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The return of MIPCOM, which wrapped up its 2022 edition Thursday, was an unqualified success.
The studios were back in force — the massive beachside stands for Disney, Paramount, Lionsgate and Warner Bros. Discovery were buzzing with business — and international production giants including Fremantle, Banijay, and All3Media were upbeat about their prospects and the continuing growth in demand for content worldwide.
Fox Entertainment Global, which launched its new worldwide content operation at MIPCOM this year, was the most relentlessly positive, with newly anointed Fox Entertainment CEO Rob Wade taking up the potential for the group, which bundles programming from Fox, Bento Box, MarVista and TMZ but is looking to partner with outside networks, producers and distributors world-wide “to get out content out there [and] we have our checkbooks with us,” he noted.
Lisa Kramer, President of international TV licensing at Paramount Global Content Distribution, talked up the sales success of new shows like Poker Face, the high-end mystery of the week crime drama from Knives Out director Rian Johnson featuring Russian Doll star Natasha Lyonne. Paramount flew out both Johnson and Lyonne to meet with buyers at MIPCOM and Kramer said she is already fielding offers for the Peacock series, which will be going out in first-run, first windows on major free-to-air or local platforms in most major international territories.
But Kramer acknowledged the current economic reality meant buyers are being a lot more careful about where they spend their money.
“Things are tough, macro-economic wise and ad market wise,” she noted, “cost-consciousness and the bottom line are becoming more important.”
On the studio side, that bottom-line thinking means balancing a focus on streaming and building up in-house platforms, with a need to continue to service, and grow, the money-spinning international licensing business. For many shows, and territories, Kramer said Paramount was taking a “shared window approach,” letting series move between broadcasters and platforms. She cited the example of Emmy-winning period comedy-drama The Great in the UK, where the show, starring Elle Fanning and Nicholas Hoult, goes out first on SVOD service Starzplay then on free-to-air network Channel 4.
Cost-consciousness, and the expectation that Europe is lurching towards recession with advertising spend set to plunge in the coming months, is also helping to driver further consolidation in the global TV business. French-based global player Banijay snatched up both non-scripted distributor Beyond International (Mythbusters) and British drama producer Mam Tor (Chloe) and there were wild rumors that ITV’s production and sales arm ITV Studios was on the block, with the likes of Fremantle parent RTL Group floated as a potential buyer.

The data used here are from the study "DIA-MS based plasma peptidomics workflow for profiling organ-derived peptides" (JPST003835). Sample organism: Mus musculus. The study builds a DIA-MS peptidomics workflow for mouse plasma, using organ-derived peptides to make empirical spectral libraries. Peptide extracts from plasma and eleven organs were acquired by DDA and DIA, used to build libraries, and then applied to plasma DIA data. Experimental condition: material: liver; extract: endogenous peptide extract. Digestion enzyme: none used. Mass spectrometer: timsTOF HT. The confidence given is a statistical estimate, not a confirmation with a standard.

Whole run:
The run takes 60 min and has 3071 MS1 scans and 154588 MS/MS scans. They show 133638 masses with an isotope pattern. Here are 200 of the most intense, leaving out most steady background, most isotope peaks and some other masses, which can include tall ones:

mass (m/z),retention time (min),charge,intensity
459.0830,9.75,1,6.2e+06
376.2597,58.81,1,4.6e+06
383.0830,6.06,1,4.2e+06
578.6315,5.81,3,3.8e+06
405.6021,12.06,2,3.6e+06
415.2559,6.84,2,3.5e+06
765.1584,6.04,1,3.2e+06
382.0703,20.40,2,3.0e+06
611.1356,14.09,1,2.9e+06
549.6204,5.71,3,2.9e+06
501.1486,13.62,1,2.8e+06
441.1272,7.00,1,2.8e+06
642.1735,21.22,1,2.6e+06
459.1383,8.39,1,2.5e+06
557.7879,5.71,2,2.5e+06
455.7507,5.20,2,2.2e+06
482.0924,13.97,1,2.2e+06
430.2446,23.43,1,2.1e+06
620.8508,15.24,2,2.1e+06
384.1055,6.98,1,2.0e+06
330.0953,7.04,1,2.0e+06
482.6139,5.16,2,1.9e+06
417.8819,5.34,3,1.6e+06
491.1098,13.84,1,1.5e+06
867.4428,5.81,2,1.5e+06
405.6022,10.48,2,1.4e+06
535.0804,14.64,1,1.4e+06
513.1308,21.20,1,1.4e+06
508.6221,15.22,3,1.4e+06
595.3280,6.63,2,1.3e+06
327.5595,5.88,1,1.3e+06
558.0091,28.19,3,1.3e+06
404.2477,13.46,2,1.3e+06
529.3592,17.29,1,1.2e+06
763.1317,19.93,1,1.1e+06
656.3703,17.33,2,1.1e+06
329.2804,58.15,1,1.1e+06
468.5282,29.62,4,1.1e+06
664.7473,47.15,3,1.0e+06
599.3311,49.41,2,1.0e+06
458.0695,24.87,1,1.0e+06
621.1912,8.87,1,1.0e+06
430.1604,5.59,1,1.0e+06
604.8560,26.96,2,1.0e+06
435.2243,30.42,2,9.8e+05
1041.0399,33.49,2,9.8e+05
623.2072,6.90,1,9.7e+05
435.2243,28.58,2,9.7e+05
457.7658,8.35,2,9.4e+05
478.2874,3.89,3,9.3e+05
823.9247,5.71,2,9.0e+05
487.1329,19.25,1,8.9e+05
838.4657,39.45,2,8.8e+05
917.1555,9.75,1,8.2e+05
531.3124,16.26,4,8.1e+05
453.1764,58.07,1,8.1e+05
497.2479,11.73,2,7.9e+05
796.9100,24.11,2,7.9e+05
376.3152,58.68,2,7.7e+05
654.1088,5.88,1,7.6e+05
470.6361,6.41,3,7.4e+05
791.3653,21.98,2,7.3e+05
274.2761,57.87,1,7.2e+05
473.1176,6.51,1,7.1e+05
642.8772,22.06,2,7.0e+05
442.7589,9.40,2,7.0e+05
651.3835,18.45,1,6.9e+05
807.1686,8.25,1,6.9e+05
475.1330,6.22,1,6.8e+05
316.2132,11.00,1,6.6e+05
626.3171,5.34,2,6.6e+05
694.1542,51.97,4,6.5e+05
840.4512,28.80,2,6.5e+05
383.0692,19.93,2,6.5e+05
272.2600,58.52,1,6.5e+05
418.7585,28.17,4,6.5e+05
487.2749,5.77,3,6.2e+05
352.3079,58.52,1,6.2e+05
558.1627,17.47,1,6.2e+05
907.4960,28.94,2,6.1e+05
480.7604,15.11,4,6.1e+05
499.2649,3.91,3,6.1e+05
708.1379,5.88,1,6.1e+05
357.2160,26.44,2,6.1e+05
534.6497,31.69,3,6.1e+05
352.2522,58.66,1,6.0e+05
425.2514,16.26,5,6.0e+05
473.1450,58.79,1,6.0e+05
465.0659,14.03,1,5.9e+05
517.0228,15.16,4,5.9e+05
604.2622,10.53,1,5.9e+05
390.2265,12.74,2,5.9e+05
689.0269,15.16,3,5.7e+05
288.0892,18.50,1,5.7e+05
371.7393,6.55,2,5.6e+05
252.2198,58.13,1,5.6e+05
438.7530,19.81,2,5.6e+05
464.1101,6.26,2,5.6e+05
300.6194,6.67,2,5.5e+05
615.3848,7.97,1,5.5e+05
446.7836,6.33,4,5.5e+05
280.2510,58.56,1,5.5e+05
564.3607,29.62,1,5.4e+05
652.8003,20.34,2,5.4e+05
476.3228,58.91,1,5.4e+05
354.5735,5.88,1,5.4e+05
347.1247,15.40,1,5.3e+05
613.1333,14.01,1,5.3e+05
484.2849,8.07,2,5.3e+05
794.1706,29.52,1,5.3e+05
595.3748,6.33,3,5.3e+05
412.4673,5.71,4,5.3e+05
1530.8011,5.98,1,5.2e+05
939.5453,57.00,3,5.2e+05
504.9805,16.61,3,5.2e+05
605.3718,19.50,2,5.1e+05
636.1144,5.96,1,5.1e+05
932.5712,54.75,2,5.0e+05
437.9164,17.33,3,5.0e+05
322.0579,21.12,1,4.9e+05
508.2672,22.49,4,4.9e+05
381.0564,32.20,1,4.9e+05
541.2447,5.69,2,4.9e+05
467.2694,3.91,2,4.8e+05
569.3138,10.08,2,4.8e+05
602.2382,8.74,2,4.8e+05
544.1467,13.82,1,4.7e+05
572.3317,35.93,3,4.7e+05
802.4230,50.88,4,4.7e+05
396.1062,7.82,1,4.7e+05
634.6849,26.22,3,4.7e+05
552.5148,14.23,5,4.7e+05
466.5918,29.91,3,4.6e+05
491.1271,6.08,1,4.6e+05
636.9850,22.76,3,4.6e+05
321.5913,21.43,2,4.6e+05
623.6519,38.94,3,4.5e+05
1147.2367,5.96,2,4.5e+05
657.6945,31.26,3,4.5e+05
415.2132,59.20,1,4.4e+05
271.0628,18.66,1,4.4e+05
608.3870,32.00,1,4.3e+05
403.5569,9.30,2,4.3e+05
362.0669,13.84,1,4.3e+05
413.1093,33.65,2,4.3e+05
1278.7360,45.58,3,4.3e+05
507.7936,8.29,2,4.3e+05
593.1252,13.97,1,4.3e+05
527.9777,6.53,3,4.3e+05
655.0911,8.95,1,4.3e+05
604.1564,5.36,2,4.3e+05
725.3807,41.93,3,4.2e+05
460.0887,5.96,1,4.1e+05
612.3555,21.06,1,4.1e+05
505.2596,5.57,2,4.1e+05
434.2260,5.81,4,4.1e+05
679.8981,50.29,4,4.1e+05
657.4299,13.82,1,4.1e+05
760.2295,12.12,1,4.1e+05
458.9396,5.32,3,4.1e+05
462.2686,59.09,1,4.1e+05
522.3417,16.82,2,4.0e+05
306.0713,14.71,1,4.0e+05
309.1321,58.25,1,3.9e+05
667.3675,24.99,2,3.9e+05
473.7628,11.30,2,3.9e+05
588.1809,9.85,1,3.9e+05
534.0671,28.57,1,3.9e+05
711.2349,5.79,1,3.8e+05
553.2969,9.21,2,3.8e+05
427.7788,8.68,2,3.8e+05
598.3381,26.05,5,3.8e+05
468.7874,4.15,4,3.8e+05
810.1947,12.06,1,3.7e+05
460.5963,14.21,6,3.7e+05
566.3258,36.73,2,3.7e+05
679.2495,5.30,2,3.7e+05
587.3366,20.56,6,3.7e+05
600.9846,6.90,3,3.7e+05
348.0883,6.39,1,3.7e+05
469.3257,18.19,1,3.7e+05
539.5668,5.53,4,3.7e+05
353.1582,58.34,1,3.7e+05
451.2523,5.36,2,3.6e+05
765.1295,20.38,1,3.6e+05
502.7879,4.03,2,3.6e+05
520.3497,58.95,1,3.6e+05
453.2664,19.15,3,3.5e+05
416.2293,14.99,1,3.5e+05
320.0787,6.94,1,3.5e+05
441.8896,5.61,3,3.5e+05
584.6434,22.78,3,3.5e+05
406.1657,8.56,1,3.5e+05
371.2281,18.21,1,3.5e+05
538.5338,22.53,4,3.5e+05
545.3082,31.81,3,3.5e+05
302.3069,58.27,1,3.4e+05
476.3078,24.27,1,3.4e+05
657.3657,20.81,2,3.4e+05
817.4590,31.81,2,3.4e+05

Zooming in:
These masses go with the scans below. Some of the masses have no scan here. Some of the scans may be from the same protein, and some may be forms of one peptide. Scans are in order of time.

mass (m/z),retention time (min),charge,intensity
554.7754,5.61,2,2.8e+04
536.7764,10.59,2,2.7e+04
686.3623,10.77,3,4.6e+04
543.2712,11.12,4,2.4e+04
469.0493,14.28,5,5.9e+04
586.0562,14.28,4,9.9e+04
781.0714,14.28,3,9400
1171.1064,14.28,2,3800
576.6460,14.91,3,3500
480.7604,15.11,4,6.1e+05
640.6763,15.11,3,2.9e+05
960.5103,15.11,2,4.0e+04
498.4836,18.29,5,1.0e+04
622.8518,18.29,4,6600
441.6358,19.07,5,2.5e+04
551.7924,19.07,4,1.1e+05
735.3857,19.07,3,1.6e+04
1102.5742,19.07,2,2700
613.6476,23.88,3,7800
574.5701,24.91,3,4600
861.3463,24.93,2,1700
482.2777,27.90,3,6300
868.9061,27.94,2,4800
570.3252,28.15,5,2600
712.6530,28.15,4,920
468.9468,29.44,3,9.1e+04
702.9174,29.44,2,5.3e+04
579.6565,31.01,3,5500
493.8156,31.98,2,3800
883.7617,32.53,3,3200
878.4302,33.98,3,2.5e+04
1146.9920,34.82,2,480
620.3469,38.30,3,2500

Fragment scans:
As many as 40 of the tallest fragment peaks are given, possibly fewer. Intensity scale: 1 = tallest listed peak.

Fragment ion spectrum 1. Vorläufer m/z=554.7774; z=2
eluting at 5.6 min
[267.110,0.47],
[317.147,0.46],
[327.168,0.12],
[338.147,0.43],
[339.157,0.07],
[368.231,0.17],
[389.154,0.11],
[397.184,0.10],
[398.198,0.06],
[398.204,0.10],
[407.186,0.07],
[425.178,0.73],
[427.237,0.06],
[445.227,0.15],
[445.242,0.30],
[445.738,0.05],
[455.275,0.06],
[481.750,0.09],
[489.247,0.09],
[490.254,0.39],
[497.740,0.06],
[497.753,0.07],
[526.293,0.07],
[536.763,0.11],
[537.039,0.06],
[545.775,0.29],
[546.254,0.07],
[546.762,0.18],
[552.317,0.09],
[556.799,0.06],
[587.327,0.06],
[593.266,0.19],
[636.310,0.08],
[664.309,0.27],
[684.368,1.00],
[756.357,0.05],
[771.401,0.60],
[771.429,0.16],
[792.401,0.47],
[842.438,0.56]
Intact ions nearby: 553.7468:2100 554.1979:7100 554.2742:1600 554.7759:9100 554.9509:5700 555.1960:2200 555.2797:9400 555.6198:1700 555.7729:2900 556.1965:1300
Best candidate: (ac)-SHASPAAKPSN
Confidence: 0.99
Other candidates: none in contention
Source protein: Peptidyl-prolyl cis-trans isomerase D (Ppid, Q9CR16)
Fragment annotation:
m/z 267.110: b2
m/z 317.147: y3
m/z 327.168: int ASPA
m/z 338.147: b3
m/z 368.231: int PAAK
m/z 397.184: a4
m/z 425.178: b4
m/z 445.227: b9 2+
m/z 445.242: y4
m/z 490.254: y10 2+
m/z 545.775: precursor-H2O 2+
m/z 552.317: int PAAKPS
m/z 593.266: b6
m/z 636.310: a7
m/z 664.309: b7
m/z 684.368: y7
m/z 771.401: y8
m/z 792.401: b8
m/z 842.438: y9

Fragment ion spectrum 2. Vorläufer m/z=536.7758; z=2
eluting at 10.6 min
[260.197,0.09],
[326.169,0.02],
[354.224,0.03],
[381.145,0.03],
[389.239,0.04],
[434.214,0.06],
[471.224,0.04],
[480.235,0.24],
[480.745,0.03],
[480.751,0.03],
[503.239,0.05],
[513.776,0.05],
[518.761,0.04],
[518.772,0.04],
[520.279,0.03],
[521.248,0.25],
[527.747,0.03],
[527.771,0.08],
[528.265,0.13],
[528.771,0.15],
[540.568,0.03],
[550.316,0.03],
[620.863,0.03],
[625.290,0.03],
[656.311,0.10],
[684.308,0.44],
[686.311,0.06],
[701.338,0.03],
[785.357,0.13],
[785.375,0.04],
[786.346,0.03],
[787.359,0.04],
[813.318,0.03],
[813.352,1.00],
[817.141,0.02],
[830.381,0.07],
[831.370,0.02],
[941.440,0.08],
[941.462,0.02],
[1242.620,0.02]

What is certain is that the big international companies are looking to add scale. RTL has given Fremantle a target of raising full-year revenue to €3 billion ($3 billion) by 2025 from around $1.9 billion last year. Speaking at MIPCOM, Fremantle Group CEO Jennifer Mullin said the company was “on track” to hit that target and would continue to grow both organically and through M&A activity. But, she insisted, Fremantle, which in the past year has acquired production outfits such as Ireland’s Element Pictures (Normal People), Italian scripted producer Lux Vide (Leonardo) and Bosch producer Fabel, was not using acquisitions to just “buy revenue” but was strategically acquiring firms that were best suited to the company’s desire to grow.
Banijay CEO Marco Bassetti seconded that sentiment, saying the group, whose subsidiaries produce such shows as Big Brother, MasterChef and Temptation Island, would continue to take “the opportunities the market can give us,” but that it was important Banijay “not lose our DNA.”
In his MIPCOM keynote, Bassetti took aim at the global streamers for their model of retaining the majority of rights to shows commissioned from independent producers.
“It’s not fair to ask talent for everything and then when they are a huge success, they don’t get anything,” he said. “When you give producers the opportunity to invest and retain part of the rights, they will do a better job. For us it’s simple – in the medium or long term we are happy to give away some margin but want to retain rights.”
While the financial markets have decided the current moment “is a golden age for content,” Bassetti continued, “this is not the golden age of revenue sharing.”
When it comes to drama content, period drama and sci-fi, alongside traditional crime procedurals, continue to dominate sales and market chatter. All3Media made a splash Monday with the world premiere of its Western thriller The English, with star Emily Blunt attending and leaving her handprint in wet concrete on the Cannes walk of fame. The series will premiere in November on BBC Two and BBC iPlayer in the U.K., and on Prime Video in North America. Banijay sold Marie Antoinette, Canal+’s period show about the last queen of France, created and written by The Favourite screenwriter Deborah Davis, to PBS ahead of MIPCOM.
Sci-fi, particularly of the dystopian variety, was everywhere at MIP, with the likes of AMC’s spin-off series Orphan Black Echoes, NBCUniversal’s SYFY drama The Ark and Beta Film’s The Swarm —which imagines a force from the oceans that threatens mankind—and Concordia, about a tech-utopia of the near future, attracting buyer attention.
“In these challenging times, science-fiction does not seem so remote from reality anymore,” said
Gregory Strouk, Deputy Director of Wild Bunch TV, who introduced dystopian sci-fi thriller Arcadia at the MIPCOM market. “The genre resonates across cultures and generations and can be met with success with both our linear and non-linear clients.”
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